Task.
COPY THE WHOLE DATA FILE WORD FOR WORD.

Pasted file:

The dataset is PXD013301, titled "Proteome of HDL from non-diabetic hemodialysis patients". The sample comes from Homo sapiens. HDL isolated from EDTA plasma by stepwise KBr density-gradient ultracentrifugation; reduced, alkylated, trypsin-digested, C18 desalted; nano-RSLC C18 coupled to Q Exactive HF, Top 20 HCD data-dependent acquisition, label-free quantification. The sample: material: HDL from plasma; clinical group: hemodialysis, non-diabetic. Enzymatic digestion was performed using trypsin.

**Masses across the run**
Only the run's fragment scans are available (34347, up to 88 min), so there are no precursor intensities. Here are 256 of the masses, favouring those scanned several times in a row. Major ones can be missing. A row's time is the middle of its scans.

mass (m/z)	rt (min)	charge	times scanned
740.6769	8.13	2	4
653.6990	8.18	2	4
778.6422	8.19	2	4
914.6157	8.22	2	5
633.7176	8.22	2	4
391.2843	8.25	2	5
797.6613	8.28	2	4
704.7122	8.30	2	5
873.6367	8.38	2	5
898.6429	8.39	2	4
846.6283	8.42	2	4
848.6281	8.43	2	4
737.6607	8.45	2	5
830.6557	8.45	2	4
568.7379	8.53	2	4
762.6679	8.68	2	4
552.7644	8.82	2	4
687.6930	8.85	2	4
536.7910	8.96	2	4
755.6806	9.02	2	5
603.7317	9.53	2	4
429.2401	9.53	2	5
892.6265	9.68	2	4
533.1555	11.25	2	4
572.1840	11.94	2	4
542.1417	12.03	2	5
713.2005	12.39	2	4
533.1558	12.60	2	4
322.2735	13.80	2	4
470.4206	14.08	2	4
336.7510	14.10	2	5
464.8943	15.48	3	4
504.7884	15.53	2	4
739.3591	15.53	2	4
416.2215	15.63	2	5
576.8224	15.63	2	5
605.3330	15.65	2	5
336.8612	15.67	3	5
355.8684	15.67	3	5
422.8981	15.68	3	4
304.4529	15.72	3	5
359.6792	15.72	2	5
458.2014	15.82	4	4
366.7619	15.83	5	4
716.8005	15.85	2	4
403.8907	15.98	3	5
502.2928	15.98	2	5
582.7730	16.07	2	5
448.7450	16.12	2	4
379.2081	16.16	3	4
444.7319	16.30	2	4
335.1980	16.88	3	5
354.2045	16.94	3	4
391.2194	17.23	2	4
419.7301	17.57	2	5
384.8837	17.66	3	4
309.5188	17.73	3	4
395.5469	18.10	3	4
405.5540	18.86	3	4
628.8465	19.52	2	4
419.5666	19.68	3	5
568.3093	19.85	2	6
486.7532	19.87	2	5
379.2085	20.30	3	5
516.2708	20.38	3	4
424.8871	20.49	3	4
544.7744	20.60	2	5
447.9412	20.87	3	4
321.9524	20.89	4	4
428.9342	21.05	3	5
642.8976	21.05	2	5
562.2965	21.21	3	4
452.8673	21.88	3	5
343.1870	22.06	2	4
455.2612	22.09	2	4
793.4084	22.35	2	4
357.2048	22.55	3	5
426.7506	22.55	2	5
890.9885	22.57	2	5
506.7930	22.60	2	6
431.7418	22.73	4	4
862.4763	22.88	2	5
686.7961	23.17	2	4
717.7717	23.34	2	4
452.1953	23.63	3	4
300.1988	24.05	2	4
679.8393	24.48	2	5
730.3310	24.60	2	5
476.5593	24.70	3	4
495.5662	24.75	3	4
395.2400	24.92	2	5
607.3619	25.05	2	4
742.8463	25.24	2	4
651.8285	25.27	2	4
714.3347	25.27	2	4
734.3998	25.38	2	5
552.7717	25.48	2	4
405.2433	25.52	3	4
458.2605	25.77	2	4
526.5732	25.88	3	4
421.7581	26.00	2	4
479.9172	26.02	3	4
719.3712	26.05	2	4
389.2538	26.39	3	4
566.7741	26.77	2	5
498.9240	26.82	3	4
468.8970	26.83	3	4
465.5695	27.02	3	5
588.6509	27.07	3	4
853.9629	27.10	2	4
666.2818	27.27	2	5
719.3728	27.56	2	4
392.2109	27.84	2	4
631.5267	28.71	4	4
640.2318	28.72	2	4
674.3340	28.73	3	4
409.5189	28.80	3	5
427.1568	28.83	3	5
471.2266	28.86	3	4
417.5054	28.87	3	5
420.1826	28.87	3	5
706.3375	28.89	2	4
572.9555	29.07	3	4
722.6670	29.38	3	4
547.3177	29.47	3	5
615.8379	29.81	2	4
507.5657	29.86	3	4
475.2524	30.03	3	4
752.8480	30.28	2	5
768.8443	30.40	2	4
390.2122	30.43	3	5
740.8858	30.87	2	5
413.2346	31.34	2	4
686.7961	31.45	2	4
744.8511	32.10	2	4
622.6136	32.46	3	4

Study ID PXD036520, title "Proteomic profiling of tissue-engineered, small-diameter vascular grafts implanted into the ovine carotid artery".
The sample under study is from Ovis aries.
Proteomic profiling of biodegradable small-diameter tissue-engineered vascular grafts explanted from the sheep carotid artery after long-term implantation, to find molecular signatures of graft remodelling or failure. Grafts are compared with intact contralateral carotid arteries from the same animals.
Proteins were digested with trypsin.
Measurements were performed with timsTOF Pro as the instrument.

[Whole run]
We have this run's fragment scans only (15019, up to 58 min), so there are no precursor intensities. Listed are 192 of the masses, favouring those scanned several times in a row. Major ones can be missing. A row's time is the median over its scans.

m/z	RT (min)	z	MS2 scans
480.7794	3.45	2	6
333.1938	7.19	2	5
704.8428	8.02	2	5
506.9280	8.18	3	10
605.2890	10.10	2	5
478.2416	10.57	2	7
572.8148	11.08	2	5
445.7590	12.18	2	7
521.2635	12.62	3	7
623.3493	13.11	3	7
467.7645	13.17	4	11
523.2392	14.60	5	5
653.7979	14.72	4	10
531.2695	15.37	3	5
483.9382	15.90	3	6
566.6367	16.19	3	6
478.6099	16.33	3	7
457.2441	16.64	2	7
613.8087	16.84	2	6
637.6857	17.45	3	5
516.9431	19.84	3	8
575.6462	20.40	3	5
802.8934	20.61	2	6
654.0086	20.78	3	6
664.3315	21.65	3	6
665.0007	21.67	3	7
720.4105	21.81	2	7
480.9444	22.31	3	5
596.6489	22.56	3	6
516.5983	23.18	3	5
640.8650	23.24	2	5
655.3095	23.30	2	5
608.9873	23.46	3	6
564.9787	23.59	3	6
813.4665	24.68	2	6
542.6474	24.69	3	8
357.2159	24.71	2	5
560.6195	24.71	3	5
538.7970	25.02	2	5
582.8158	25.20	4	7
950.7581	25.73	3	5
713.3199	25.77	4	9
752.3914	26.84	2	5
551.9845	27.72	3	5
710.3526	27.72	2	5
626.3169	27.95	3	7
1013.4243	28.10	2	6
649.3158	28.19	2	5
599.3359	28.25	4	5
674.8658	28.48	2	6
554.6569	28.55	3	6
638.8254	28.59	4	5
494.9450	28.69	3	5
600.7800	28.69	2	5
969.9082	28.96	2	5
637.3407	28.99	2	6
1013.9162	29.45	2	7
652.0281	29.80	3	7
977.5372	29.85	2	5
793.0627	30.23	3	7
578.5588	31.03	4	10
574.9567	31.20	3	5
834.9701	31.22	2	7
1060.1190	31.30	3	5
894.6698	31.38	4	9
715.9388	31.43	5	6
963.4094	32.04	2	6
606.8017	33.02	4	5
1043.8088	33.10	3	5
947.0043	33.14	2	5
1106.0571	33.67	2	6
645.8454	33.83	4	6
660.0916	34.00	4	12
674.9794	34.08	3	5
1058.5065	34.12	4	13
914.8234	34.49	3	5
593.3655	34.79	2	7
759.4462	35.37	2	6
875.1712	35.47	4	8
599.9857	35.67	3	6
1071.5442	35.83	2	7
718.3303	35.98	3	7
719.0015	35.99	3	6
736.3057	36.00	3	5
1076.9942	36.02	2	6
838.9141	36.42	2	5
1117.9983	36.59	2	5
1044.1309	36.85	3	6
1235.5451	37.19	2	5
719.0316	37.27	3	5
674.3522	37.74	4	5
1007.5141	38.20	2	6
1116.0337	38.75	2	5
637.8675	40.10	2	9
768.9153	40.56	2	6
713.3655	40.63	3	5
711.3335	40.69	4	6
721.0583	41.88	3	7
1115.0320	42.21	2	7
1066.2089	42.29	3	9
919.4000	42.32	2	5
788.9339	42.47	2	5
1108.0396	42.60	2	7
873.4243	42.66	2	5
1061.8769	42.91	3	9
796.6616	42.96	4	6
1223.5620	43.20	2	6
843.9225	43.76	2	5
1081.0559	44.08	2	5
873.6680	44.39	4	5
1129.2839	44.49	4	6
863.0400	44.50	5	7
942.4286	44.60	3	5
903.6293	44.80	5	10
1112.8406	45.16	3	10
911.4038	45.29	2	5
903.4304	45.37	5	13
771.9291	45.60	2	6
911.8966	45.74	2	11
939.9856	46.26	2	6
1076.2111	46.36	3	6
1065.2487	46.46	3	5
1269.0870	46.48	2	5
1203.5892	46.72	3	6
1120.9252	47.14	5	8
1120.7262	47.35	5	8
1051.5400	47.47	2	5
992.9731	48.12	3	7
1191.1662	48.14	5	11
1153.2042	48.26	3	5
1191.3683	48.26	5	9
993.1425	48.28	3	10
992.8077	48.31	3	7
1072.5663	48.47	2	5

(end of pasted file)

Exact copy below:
The dataset is PXD013301, titled "Proteome of HDL from non-diabetic hemodialysis patients". The sample comes from Homo sapiens. HDL isolated from EDTA plasma by stepwise KBr density-gradient ultracentrifugation; reduced, alkylated, trypsin-digested, C18 desalted; nano-RSLC C18 coupled to Q Exactive HF, Top 20 HCD data-dependent acquisition, label-free quantification. The sample: material: HDL from plasma; clinical group: hemodialysis, non-diabetic. Enzymatic digestion was performed using trypsin.

**Masses across the run**
Only the run's fragment scans are available (34347, up to 88 min), so there are no precursor intensities. Here are 256 of the masses, favouring those scanned several times in a row. Major ones can be missing. A row's time is the middle of its scans.

mass (m/z)	rt (min)	charge	times scanned
740.6769	8.13	2	4
653.6990	8.18	2	4
778.6422	8.19	2	4
914.6157	8.22	2	5
633.7176	8.22	2	4
391.2843	8.25	2	5
797.6613	8.28	2	4
704.7122	8.30	2	5
873.6367	8.38	2	5
898.6429	8.39	2	4
846.6283	8.42	2	4
848.6281	8.43	2	4
737.6607	8.45	2	5
830.6557	8.45	2	4
568.7379	8.53	2	4
762.6679	8.68	2	4
552.7644	8.82	2	4
687.6930	8.85	2	4
536.7910	8.96	2	4
755.6806	9.02	2	5
603.7317	9.53	2	4
429.2401	9.53	2	5
892.6265	9.68	2	4
533.1555	11.25	2	4
572.1840	11.94	2	4
542.1417	12.03	2	5
713.2005	12.39	2	4
533.1558	12.60	2	4
322.2735	13.80	2	4
470.4206	14.08	2	4
336.7510	14.10	2	5
464.8943	15.48	3	4
504.7884	15.53	2	4
739.3591	15.53	2	4
416.2215	15.63	2	5
576.8224	15.63	2	5
605.3330	15.65	2	5
336.8612	15.67	3	5
355.8684	15.67	3	5
422.8981	15.68	3	4
304.4529	15.72	3	5
359.6792	15.72	2	5
458.2014	15.82	4	4
366.7619	15.83	5	4
716.8005	15.85	2	4
403.8907	15.98	3	5
502.2928	15.98	2	5
582.7730	16.07	2	5
448.7450	16.12	2	4
379.2081	16.16	3	4
444.7319	16.30	2	4
335.1980	16.88	3	5
354.2045	16.94	3	4
391.2194	17.23	2	4
419.7301	17.57	2	5
384.8837	17.66	3	4
309.5188	17.73	3	4
395.5469	18.10	3	4
405.5540	18.86	3	4
628.8465	19.52	2	4
419.5666	19.68	3	5
568.3093	19.85	2	6
486.7532	19.87	2	5
379.2085	20.30	3	5
516.2708	20.38	3	4
424.8871	20.49	3	4
544.7744	20.60	2	5
447.9412	20.87	3	4
321.9524	20.89	4	4
428.9342	21.05	3	5
642.8976	21.05	2	5
562.2965	21.21	3	4
452.8673	21.88	3	5
343.1870	22.06	2	4
455.2612	22.09	2	4
793.4084	22.35	2	4
357.2048	22.55	3	5
426.7506	22.55	2	5
890.9885	22.57	2	5
506.7930	22.60	2	6
431.7418	22.73	4	4
862.4763	22.88	2	5
686.7961	23.17	2	4
717.7717	23.34	2	4
452.1953	23.63	3	4
300.1988	24.05	2	4
679.8393	24.48	2	5
730.3310	24.60	2	5
476.5593	24.70	3	4
495.5662	24.75	3	4
395.2400	24.92	2	5
607.3619	25.05	2	4
742.8463	25.24	2	4
651.8285	25.27	2	4
714.3347	25.27	2	4
734.3998	25.38	2	5
552.7717	25.48	2	4
405.2433	25.52	3	4
458.2605	25.77	2	4
526.5732	25.88	3	4
421.7581	26.00	2	4
479.9172	26.02	3	4
719.3712	26.05	2	4
389.2538	26.39	3	4
566.7741	26.77	2	5
498.9240	26.82	3	4
468.8970	26.83	3	4
465.5695	27.02	3	5
588.6509	27.07	3	4
853.9629	27.10	2	4
666.2818	27.27	2	5
719.3728	27.56	2	4
392.2109	27.84	2	4
631.5267	28.71	4	4
640.2318	28.72	2	4
674.3340	28.73	3	4
409.5189	28.80	3	5
427.1568	28.83	3	5
471.2266	28.86	3	4
417.5054	28.87	3	5
420.1826	28.87	3	5
706.3375	28.89	2	4
572.9555	29.07	3	4
722.6670	29.38	3	4
547.3177	29.47	3	5
615.8379	29.81	2	4
507.5657	29.86	3	4
475.2524	30.03	3	4
752.8480	30.28	2	5
768.8443	30.40	2	4
390.2122	30.43	3	5
740.8858	30.87	2	5
413.2346	31.34	2	4
686.7961	31.45	2	4
744.8511	32.10	2	4
622.6136	32.46	3	4

Study ID PXD036520, title "Proteomic profiling of tissue-engineered, small-diameter vascular grafts implanted into the ovine carotid artery".
The sample under study is from Ovis aries.
Proteomic profiling of biodegradable small-diameter tissue-engineered vascular grafts explanted from the sheep carotid artery after long-term implantation, to find molecular signatures of graft remodelling or failure. Grafts are compared with intact contralateral carotid arteries from the same animals.
Proteins were digested with trypsin.
Measurements were performed with timsTOF Pro as the instrument.

[Whole run]
We have this run's fragment scans only (15019, up to 58 min), so there are no precursor intensities. Listed are 192 of the masses, favouring those scanned several times in a row. Major ones can be missing. A row's time is the median over its scans.

m/z	RT (min)	z	MS2 scans
480.7794	3.45	2	6
333.1938	7.19	2	5
704.8428	8.02	2	5
506.9280	8.18	3	10
605.2890	10.10	2	5
478.2416	10.57	2	7
572.8148	11.08	2	5
445.7590	12.18	2	7
521.2635	12.62	3	7
623.3493	13.11	3	7
467.7645	13.17	4	11
523.2392	14.60	5	5
653.7979	14.72	4	10
531.2695	15.37	3	5
483.9382	15.90	3	6
566.6367	16.19	3	6
478.6099	16.33	3	7
457.2441	16.64	2	7
613.8087	16.84	2	6
637.6857	17.45	3	5
516.9431	19.84	3	8
575.6462	20.40	3	5
802.8934	20.61	2	6
654.0086	20.78	3	6
664.3315	21.65	3	6
665.0007	21.67	3	7
720.4105	21.81	2	7
480.9444	22.31	3	5
596.6489	22.56	3	6
516.5983	23.18	3	5
640.8650	23.24	2	5
655.3095	23.30	2	5
608.9873	23.46	3	6
564.9787	23.59	3	6
813.4665	24.68	2	6
542.6474	24.69	3	8
357.2159	24.71	2	5
560.6195	24.71	3	5
538.7970	25.02	2	5
582.8158	25.20	4	7
950.7581	25.73	3	5
713.3199	25.77	4	9
752.3914	26.84	2	5
551.9845	27.72	3	5
710.3526	27.72	2	5
626.3169	27.95	3	7
1013.4243	28.10	2	6
649.3158	28.19	2	5
599.3359	28.25	4	5
674.8658	28.48	2	6
554.6569	28.55	3	6
638.8254	28.59	4	5
494.9450	28.69	3	5
600.7800	28.69	2	5
969.9082	28.96	2	5
637.3407	28.99	2	6
1013.9162	29.45	2	7
652.0281	29.80	3	7
977.5372	29.85	2	5
793.0627	30.23	3	7
578.5588	31.03	4	10
574.9567	31.20	3	5
834.9701	31.22	2	7
1060.1190	31.30	3	5
894.6698	31.38	4	9
715.9388	31.43	5	6
963.4094	32.04	2	6
606.8017	33.02	4	5
1043.8088	33.10	3	5
947.0043	33.14	2	5
1106.0571	33.67	2	6
645.8454	33.83	4	6
660.0916	34.00	4	12
674.9794	34.08	3	5
1058.5065	34.12	4	13
914.8234	34.49	3	5
593.3655	34.79	2	7
759.4462	35.37	2	6
875.1712	35.47	4	8
599.9857	35.67	3	6
1071.5442	35.83	2	7
718.3303	35.98	3	7
719.0015	35.99	3	6
736.3057	36.00	3	5
1076.9942	36.02	2	6
838.9141	36.42	2	5
1117.9983	36.59	2	5
1044.1309	36.85	3	6
1235.5451	37.19	2	5
719.0316	37.27	3	5
674.3522	37.74	4	5
1007.5141	38.20	2	6
1116.0337	38.75	2	5
637.8675	40.10	2	9
768.9153	40.56	2	6
713.3655	40.63	3	5
711.3335	40.69	4	6
721.0583	41.88	3	7
1115.0320	42.21	2	7
1066.2089	42.29	3	9
919.4000	42.32	2	5
788.9339	42.47	2	5
1108.0396	42.60	2	7
873.4243	42.66	2	5
1061.8769	42.91	3	9
796.6616	42.96	4	6
1223.5620	43.20	2	6
843.9225	43.76	2	5
1081.0559	44.08	2	5
873.6680	44.39	4	5
1129.2839	44.49	4	6
863.0400	44.50	5	7
942.4286	44.60	3	5
903.6293	44.80	5	10
1112.8406	45.16	3	10
911.4038	45.29	2	5
903.4304	45.37	5	13
771.9291	45.60	2	6
911.8966	45.74	2	11
939.9856	46.26	2	6
1076.2111	46.36	3	6
1065.2487	46.46	3	5
1269.0870	46.48	2	5
1203.5892	46.72	3	6
1120.9252	47.14	5	8
1120.7262	47.35	5	8
1051.5400	47.47	2	5
992.9731	48.12	3	7
1191.1662	48.14	5	11
1153.2042	48.26	3	5
1191.3683	48.26	5	9
993.1425	48.28	3	10
992.8077	48.31	3	7
1072.5663	48.47	2	5